Workforce for London: a strategic framework

The purpose of the review which led to the strategic framework was to assess the impact of anticipated changes in health care needs, demographic trends, technology and patient and public expectations on the future size, shape and composition of London’s health care workforce and the changes required to how the organisation plans, trains, develops and deploys its employees. To assist in the workforce planning process, NHS London employed scenario modelling to provide insight into the strategic challenges ahead, and how these will affect the overall shape and size of London’s workforce.


Scenario modelling approach taken in Workforce for London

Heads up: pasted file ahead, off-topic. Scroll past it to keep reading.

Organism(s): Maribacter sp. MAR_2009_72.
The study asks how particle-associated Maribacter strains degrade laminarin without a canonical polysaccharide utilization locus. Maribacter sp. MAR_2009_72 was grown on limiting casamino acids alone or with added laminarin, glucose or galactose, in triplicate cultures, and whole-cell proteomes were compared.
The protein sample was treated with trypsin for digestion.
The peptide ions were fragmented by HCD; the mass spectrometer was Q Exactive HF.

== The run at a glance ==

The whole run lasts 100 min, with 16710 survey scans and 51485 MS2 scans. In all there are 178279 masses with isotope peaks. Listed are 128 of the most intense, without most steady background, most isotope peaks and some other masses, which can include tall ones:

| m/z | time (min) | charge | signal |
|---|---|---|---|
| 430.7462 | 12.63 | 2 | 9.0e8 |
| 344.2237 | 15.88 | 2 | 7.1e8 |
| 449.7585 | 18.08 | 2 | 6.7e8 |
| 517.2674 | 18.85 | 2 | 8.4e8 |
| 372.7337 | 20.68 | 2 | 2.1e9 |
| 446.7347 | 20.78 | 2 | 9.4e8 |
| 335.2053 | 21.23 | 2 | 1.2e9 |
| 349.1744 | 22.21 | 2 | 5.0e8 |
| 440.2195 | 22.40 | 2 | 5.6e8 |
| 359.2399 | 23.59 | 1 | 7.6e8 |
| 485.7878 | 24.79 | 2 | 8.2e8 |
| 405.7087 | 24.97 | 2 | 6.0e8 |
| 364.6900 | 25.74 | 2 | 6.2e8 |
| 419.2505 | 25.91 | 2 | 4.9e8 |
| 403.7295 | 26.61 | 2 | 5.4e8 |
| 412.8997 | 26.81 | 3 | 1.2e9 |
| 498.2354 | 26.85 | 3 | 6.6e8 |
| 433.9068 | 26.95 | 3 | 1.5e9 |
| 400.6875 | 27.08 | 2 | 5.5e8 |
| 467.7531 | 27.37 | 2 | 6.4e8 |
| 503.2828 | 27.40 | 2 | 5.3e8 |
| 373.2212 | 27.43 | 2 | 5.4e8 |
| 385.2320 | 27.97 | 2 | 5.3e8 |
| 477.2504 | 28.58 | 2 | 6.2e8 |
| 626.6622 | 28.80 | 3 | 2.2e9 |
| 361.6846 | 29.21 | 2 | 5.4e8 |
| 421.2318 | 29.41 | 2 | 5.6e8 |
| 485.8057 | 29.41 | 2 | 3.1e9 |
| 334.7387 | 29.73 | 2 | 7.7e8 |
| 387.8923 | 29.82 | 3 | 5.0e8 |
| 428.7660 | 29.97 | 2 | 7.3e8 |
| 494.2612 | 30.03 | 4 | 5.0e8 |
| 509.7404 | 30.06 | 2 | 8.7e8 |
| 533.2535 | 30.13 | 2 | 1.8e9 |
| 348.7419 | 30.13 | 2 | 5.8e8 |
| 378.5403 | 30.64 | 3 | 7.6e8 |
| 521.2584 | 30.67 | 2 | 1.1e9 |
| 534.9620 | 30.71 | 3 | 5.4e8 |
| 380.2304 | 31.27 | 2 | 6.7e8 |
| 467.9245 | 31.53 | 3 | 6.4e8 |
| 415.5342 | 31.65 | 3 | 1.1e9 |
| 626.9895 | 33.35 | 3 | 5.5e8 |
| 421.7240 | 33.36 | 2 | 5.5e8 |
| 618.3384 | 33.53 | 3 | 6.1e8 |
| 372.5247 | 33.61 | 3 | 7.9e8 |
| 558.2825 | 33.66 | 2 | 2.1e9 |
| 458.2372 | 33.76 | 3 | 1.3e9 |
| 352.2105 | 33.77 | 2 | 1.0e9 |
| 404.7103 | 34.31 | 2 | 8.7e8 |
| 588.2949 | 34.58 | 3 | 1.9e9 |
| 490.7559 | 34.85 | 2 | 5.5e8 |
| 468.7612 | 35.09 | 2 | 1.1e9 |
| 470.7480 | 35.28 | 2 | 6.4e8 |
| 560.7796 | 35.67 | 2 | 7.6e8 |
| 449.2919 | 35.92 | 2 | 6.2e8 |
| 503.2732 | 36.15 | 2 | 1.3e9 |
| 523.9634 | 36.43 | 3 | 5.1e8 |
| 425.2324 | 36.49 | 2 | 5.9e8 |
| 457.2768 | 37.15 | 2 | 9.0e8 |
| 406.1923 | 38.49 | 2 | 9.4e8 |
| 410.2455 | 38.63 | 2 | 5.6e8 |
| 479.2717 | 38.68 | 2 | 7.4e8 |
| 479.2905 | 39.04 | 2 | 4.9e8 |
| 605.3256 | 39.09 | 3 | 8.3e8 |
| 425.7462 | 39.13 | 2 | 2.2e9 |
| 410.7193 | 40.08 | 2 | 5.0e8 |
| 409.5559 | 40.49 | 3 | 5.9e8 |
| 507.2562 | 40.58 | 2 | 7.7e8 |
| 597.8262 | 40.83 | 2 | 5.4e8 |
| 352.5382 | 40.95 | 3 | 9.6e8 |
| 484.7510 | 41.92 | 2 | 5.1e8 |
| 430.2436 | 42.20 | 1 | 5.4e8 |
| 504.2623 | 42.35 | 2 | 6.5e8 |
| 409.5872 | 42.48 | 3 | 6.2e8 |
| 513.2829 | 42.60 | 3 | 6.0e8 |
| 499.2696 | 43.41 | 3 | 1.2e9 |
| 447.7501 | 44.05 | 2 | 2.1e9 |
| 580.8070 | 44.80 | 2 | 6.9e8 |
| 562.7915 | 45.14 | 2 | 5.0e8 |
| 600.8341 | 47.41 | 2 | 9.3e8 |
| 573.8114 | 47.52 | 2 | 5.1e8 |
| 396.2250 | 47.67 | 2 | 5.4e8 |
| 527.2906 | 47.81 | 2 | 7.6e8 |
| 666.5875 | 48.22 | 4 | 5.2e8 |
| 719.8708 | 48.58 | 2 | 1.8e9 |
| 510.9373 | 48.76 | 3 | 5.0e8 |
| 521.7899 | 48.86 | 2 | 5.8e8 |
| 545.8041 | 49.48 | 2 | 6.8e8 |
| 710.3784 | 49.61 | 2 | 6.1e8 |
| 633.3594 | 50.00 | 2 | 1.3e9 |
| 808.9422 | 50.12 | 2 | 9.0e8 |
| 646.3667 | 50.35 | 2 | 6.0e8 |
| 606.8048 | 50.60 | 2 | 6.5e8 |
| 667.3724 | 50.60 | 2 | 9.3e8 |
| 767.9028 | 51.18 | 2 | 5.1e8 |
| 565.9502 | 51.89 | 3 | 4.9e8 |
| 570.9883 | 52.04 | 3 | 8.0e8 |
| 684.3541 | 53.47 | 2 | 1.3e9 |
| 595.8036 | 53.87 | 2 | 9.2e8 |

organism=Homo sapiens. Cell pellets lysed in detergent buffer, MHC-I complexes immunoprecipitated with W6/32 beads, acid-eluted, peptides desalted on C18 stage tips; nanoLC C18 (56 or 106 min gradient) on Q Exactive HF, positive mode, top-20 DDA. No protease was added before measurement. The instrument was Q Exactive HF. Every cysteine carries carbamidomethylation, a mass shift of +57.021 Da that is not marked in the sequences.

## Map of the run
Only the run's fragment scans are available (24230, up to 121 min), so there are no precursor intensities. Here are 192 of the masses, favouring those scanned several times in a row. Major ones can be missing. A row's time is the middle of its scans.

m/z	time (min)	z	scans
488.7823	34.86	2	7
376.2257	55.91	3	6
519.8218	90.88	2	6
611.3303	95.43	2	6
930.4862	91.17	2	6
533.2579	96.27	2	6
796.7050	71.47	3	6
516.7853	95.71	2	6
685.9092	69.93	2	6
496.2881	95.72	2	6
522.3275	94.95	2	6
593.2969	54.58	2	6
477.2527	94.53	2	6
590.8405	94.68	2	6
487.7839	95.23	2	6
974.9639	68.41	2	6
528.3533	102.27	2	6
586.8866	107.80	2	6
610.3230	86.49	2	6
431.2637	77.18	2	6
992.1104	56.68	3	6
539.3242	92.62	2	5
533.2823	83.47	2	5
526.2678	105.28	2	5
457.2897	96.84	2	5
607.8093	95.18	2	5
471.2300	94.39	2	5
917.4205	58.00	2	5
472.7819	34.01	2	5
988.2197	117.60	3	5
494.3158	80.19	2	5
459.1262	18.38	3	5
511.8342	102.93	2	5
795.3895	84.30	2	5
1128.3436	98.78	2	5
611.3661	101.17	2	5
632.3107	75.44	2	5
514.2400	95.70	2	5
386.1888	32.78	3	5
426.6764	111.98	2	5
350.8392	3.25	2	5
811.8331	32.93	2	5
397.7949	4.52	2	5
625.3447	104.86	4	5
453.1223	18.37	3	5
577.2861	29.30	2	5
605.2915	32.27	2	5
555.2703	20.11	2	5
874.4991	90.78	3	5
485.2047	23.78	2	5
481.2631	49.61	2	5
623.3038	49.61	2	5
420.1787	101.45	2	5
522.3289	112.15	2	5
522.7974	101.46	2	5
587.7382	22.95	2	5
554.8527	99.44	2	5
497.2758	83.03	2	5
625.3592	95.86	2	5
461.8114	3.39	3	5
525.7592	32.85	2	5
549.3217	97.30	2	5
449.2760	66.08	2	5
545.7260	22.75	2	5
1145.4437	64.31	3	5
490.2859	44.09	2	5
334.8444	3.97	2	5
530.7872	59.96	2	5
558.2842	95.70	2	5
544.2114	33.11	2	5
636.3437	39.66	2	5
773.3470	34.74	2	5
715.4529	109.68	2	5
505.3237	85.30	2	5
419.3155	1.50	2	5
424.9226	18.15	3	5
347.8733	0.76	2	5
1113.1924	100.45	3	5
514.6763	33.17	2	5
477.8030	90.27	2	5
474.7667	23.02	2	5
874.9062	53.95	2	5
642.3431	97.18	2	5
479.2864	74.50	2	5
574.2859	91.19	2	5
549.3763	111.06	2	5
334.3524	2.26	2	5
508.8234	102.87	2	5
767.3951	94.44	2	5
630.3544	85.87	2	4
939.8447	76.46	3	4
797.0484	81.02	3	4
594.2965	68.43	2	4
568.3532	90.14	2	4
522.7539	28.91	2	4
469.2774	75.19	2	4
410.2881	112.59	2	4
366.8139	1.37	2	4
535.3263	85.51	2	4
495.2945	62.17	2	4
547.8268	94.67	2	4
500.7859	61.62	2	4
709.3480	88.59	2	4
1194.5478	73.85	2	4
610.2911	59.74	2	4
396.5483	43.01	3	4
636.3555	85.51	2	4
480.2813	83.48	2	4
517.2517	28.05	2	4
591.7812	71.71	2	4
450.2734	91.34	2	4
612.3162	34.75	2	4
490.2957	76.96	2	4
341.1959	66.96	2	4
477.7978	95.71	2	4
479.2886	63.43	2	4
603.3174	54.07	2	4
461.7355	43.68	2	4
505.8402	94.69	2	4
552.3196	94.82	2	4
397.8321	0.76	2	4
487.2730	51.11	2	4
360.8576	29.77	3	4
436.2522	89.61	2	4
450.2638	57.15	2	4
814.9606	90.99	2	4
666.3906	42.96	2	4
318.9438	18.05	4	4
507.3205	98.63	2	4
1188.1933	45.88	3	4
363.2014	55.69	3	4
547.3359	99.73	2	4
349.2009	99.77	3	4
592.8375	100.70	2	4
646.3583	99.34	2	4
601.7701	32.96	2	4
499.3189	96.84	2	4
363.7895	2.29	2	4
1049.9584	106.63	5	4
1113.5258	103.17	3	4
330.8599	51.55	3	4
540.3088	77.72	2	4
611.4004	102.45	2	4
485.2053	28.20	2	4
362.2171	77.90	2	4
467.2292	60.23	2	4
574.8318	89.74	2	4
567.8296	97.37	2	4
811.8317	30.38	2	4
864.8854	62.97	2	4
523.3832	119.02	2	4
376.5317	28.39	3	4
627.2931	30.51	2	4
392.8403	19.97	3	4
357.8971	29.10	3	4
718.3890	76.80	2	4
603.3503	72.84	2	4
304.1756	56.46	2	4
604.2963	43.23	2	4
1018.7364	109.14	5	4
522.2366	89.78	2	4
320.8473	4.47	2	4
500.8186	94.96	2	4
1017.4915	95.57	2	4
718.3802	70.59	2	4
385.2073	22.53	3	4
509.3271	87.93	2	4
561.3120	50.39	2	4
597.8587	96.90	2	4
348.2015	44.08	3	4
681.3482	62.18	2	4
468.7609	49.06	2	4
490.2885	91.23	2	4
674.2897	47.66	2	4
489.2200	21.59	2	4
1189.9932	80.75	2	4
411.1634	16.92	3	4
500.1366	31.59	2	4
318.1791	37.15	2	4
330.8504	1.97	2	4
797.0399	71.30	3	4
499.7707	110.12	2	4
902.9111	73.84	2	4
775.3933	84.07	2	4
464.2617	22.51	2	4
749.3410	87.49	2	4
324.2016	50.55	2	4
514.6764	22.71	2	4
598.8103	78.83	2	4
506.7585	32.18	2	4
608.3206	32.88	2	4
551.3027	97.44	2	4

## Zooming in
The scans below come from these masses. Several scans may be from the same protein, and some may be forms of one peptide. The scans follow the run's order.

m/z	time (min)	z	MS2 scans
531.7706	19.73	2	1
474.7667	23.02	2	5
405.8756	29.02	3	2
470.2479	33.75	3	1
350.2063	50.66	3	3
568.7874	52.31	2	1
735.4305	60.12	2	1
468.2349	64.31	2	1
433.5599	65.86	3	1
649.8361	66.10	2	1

The resulting strategic framework identified a number of both quantitative and qualitative changes in the NHS workforce needed to meet the challenges of the coming decade. In broad terms, the strategic framework acknowledged the central role played by the workforce in high quality service delivery but identified that staff were not fully utilised (productivity levels of staff in London were lower than elsewhere in England). The review suggested that London’s NHS workforce will need to grow by between 4 and 23 per cent over the next ten years, dependent on the level of productivity delivered. The framework outlined three broad strands in how NHS London should respond to the demand and supply forecasting process.